The military medical teams are due to start this week at the Royal Shrewsbury and Telford’s Princess Royal hospitals.
They will be filling in for healthcare assistants who are shielding or self-isolating.
A spokesperson for The Shrewsbury and Telford Hospital NHS Trust (SaTH) said sickness levels had risen, putting a strain on NHS resources.
‘Rates of positive Covid patients continue to rise in the community and this clearly has an impact on our staff,’ they said.
‘We are working with colleagues from across the local NHS to ensure we have staff where they are needed.’
Healthcare assistants are often considered the backbone of hospitals and do everything from keeping patients company to taking them to the toilet, making them cups of tea, holding a sick person’s hand and changing their clothes.
Staff at hospitals in Shropshire say the position is more important than ever as Covid visiting restrictions cut ill people off from their families.
Healthcare assistants told the BBC there were many shifts not being filled as staff sickness increased.
Nurses described the last few weeks as ‘tough’ while another said they sometimes had ‘no healthcarers, we are never fully staffed’.
Around 200 military personnel are understood to be assisting the NHS in the Midlands, according to the Health Service Journal (HSJ), while a further 200 have been deployed to hospitals in London.
It is part of a national agreement in which 400 officers have been offered to NHS England nationally.
An NHS spokesperson said: ‘The NHS is grateful to the 400 military personnel working in hospitals in the Midlands and London, alongside doctors, nurses and others who have returned to the NHS front line and tens of thousands of St John volunteers working across the country.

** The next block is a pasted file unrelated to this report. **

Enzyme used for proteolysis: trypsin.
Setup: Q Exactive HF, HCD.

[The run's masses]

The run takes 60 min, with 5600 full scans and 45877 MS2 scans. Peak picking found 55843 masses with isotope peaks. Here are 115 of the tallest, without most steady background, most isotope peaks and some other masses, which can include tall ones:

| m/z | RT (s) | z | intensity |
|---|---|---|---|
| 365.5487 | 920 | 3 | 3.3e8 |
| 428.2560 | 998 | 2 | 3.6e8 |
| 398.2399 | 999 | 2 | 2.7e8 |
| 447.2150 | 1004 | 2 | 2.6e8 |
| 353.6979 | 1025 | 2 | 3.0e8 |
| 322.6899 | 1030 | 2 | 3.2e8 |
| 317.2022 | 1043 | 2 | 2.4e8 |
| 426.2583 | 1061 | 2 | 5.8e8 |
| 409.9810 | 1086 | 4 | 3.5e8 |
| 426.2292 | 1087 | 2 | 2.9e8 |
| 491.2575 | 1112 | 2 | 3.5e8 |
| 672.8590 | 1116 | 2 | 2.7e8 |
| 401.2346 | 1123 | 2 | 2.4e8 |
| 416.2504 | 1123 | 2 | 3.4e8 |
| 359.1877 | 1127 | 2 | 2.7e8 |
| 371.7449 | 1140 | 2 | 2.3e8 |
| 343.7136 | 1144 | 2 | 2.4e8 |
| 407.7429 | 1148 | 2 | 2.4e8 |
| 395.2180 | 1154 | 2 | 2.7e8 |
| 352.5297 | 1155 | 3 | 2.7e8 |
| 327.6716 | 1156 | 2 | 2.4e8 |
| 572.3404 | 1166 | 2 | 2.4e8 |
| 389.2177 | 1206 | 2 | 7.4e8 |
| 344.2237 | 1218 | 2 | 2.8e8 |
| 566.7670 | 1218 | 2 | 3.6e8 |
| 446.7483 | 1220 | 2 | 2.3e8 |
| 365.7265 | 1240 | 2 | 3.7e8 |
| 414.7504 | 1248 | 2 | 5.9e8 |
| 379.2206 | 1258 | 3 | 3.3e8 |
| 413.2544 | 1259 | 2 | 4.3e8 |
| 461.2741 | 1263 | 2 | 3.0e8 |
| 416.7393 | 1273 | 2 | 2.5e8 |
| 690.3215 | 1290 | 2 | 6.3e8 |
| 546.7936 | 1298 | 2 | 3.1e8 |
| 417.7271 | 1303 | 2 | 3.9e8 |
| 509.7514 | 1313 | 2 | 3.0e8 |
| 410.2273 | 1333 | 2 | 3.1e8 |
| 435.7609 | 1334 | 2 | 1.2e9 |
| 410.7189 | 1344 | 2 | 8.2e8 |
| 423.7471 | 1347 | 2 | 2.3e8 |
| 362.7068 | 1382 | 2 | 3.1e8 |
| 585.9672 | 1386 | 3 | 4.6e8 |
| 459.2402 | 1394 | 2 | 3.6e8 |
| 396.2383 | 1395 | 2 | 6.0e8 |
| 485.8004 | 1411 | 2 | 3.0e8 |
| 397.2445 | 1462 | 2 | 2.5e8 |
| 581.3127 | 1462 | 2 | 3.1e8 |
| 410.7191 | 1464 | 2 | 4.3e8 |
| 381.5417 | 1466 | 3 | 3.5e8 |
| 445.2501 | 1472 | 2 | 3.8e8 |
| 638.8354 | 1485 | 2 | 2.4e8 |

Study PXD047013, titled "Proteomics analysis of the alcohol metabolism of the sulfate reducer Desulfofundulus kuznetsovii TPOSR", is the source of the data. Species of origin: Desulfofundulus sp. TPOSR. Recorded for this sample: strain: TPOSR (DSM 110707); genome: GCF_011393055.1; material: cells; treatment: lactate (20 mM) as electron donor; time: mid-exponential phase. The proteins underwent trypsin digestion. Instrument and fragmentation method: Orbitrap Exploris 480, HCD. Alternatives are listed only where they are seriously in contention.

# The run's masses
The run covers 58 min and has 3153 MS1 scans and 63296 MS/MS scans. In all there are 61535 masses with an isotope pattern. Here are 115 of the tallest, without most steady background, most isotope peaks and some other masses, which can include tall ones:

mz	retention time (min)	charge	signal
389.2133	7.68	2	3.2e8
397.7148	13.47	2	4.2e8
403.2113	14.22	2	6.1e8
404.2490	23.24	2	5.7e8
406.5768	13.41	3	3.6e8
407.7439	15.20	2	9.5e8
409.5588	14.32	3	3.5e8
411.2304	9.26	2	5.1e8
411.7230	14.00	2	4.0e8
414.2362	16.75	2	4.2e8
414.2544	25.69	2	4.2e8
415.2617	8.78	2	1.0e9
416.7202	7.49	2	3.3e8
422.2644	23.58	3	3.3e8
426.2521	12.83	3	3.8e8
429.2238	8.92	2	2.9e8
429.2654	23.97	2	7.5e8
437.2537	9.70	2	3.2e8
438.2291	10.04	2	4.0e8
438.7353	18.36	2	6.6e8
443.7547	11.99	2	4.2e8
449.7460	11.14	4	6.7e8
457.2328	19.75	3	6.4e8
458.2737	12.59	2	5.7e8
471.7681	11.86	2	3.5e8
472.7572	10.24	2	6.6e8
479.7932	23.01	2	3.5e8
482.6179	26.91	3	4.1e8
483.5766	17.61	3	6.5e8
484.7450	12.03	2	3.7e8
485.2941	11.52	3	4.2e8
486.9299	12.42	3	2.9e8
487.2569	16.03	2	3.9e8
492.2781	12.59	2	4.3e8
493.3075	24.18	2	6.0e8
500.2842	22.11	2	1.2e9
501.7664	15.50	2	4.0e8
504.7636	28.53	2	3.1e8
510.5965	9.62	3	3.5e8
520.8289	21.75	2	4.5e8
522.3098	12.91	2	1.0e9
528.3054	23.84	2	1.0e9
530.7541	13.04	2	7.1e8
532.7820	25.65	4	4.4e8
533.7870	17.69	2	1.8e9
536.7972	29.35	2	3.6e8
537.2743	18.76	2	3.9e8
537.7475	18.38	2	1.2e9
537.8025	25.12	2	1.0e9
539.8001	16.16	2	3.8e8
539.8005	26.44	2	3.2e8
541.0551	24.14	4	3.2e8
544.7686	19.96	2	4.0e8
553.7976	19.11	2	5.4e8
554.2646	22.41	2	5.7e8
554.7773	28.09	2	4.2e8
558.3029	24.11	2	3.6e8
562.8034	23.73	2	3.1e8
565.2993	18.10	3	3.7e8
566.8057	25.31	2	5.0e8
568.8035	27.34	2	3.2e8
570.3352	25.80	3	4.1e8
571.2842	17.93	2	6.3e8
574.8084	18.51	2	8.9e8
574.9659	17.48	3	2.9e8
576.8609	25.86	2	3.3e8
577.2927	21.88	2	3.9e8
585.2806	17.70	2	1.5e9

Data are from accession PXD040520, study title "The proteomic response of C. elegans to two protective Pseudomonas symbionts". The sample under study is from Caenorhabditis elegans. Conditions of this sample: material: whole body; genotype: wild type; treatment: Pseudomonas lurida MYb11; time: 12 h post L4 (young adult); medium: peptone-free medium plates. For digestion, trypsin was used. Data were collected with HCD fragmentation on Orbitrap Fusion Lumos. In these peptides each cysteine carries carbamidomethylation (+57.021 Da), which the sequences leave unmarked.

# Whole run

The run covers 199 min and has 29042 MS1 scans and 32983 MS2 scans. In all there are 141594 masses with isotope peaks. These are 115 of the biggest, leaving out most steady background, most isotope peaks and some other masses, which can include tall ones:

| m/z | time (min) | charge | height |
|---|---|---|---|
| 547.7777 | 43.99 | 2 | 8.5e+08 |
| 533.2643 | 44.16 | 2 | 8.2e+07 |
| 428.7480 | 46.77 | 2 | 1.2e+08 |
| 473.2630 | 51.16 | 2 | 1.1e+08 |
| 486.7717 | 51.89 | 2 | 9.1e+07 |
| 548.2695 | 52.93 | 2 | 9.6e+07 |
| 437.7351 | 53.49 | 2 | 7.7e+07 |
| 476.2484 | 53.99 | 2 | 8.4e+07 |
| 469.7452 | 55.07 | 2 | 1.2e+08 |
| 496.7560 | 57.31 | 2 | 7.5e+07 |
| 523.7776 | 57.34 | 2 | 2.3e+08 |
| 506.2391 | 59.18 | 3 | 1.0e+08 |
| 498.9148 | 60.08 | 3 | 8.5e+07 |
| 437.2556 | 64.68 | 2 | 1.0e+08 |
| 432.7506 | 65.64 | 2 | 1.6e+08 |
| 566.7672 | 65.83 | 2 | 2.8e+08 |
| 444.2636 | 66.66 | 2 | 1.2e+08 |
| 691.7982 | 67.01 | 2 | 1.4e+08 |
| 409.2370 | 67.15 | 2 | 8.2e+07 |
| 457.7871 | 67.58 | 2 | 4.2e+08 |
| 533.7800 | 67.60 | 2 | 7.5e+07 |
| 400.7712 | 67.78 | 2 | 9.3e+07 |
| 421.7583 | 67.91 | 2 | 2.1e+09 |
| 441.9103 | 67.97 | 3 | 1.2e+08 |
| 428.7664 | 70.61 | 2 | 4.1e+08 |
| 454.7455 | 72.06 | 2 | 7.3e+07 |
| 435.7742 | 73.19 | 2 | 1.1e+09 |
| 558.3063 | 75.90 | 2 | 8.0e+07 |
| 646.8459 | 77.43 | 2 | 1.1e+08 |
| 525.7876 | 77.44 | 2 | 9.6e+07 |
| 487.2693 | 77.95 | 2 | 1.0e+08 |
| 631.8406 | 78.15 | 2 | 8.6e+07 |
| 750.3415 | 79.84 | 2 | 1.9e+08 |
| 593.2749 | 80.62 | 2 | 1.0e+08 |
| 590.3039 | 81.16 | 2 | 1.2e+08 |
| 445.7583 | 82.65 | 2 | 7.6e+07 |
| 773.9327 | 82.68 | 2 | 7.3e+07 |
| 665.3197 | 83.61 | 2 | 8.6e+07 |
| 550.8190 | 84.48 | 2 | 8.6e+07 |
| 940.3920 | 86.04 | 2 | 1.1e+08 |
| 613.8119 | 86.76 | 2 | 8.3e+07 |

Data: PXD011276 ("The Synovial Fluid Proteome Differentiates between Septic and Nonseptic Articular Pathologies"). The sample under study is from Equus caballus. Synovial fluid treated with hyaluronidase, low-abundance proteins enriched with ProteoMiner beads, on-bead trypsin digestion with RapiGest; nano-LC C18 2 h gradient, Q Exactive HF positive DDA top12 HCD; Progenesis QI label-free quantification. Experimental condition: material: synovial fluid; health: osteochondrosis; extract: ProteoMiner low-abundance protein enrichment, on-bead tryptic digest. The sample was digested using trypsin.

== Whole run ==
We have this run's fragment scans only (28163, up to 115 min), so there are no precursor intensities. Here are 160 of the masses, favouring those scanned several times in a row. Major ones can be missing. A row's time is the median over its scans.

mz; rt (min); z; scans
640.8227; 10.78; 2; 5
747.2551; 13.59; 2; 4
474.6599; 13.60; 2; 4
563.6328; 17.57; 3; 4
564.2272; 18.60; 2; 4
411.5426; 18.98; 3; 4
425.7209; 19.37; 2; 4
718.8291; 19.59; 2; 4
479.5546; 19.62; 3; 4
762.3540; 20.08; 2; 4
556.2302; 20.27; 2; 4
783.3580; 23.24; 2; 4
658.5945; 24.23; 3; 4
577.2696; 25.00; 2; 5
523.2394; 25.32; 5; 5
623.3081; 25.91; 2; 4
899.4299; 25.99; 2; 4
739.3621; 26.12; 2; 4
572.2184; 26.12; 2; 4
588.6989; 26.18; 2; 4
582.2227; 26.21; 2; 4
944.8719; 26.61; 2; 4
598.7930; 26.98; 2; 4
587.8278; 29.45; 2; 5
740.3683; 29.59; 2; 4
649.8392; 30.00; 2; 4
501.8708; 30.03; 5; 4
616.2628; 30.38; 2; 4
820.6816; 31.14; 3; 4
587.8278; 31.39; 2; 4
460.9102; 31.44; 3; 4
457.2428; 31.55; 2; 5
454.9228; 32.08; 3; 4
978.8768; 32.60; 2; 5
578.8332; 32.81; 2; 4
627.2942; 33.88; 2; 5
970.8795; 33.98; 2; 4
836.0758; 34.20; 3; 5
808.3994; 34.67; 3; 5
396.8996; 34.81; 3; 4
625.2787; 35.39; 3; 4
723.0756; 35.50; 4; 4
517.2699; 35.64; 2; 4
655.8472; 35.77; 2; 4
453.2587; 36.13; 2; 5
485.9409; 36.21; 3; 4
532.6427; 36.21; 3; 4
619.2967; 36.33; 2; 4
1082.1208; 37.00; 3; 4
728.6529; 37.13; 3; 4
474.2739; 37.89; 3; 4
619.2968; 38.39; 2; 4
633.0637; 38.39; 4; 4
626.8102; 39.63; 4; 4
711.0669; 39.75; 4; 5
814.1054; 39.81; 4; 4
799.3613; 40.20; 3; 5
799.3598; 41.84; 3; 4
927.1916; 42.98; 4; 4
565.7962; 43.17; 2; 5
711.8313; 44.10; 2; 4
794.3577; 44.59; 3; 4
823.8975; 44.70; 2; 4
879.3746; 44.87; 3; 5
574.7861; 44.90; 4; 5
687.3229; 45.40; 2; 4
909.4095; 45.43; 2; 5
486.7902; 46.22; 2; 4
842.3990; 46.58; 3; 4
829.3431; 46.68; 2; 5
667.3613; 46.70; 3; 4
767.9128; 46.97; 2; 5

‘The NHS has 50,000 more staff now working in the health service than a year ago all working round the clock to respond to unprecedented pressure on the NHS.’
More than 5,000 army personnel are helping out with the UK’s Covid response, including assisting with the vaccine rollout and community testing.
Last month figures showed staff absence rates in some hospitals were between 8% and 12%, versus the health service’s normal level of 4%.
The rise in staff absences comes as the NHS faces its biggest uphill struggle since the pandemic began, with more patients in hospitals now than during the first wave.
On Monday head of NHS England Stephen Powis said the NHS has never been under such pressure in any previous winter.
He told BBC Breakfast: ‘The NHS is undoubtedly in a precarious position at the moment.
‘We have over 30,000 patients with Covid in our hospitals. We’ve seen 15,000 come in since Christmas Eve, so that’s the equivalent of well over 20 hospitals.’
He praised NHS staff for responding ‘magnificently’ amid the surge in patients.
It follows reports on the devastating effects the pressure is having on staff, with a study last week revealing that almost half of ICU staff are struggling with anxiety, depression, or drinking.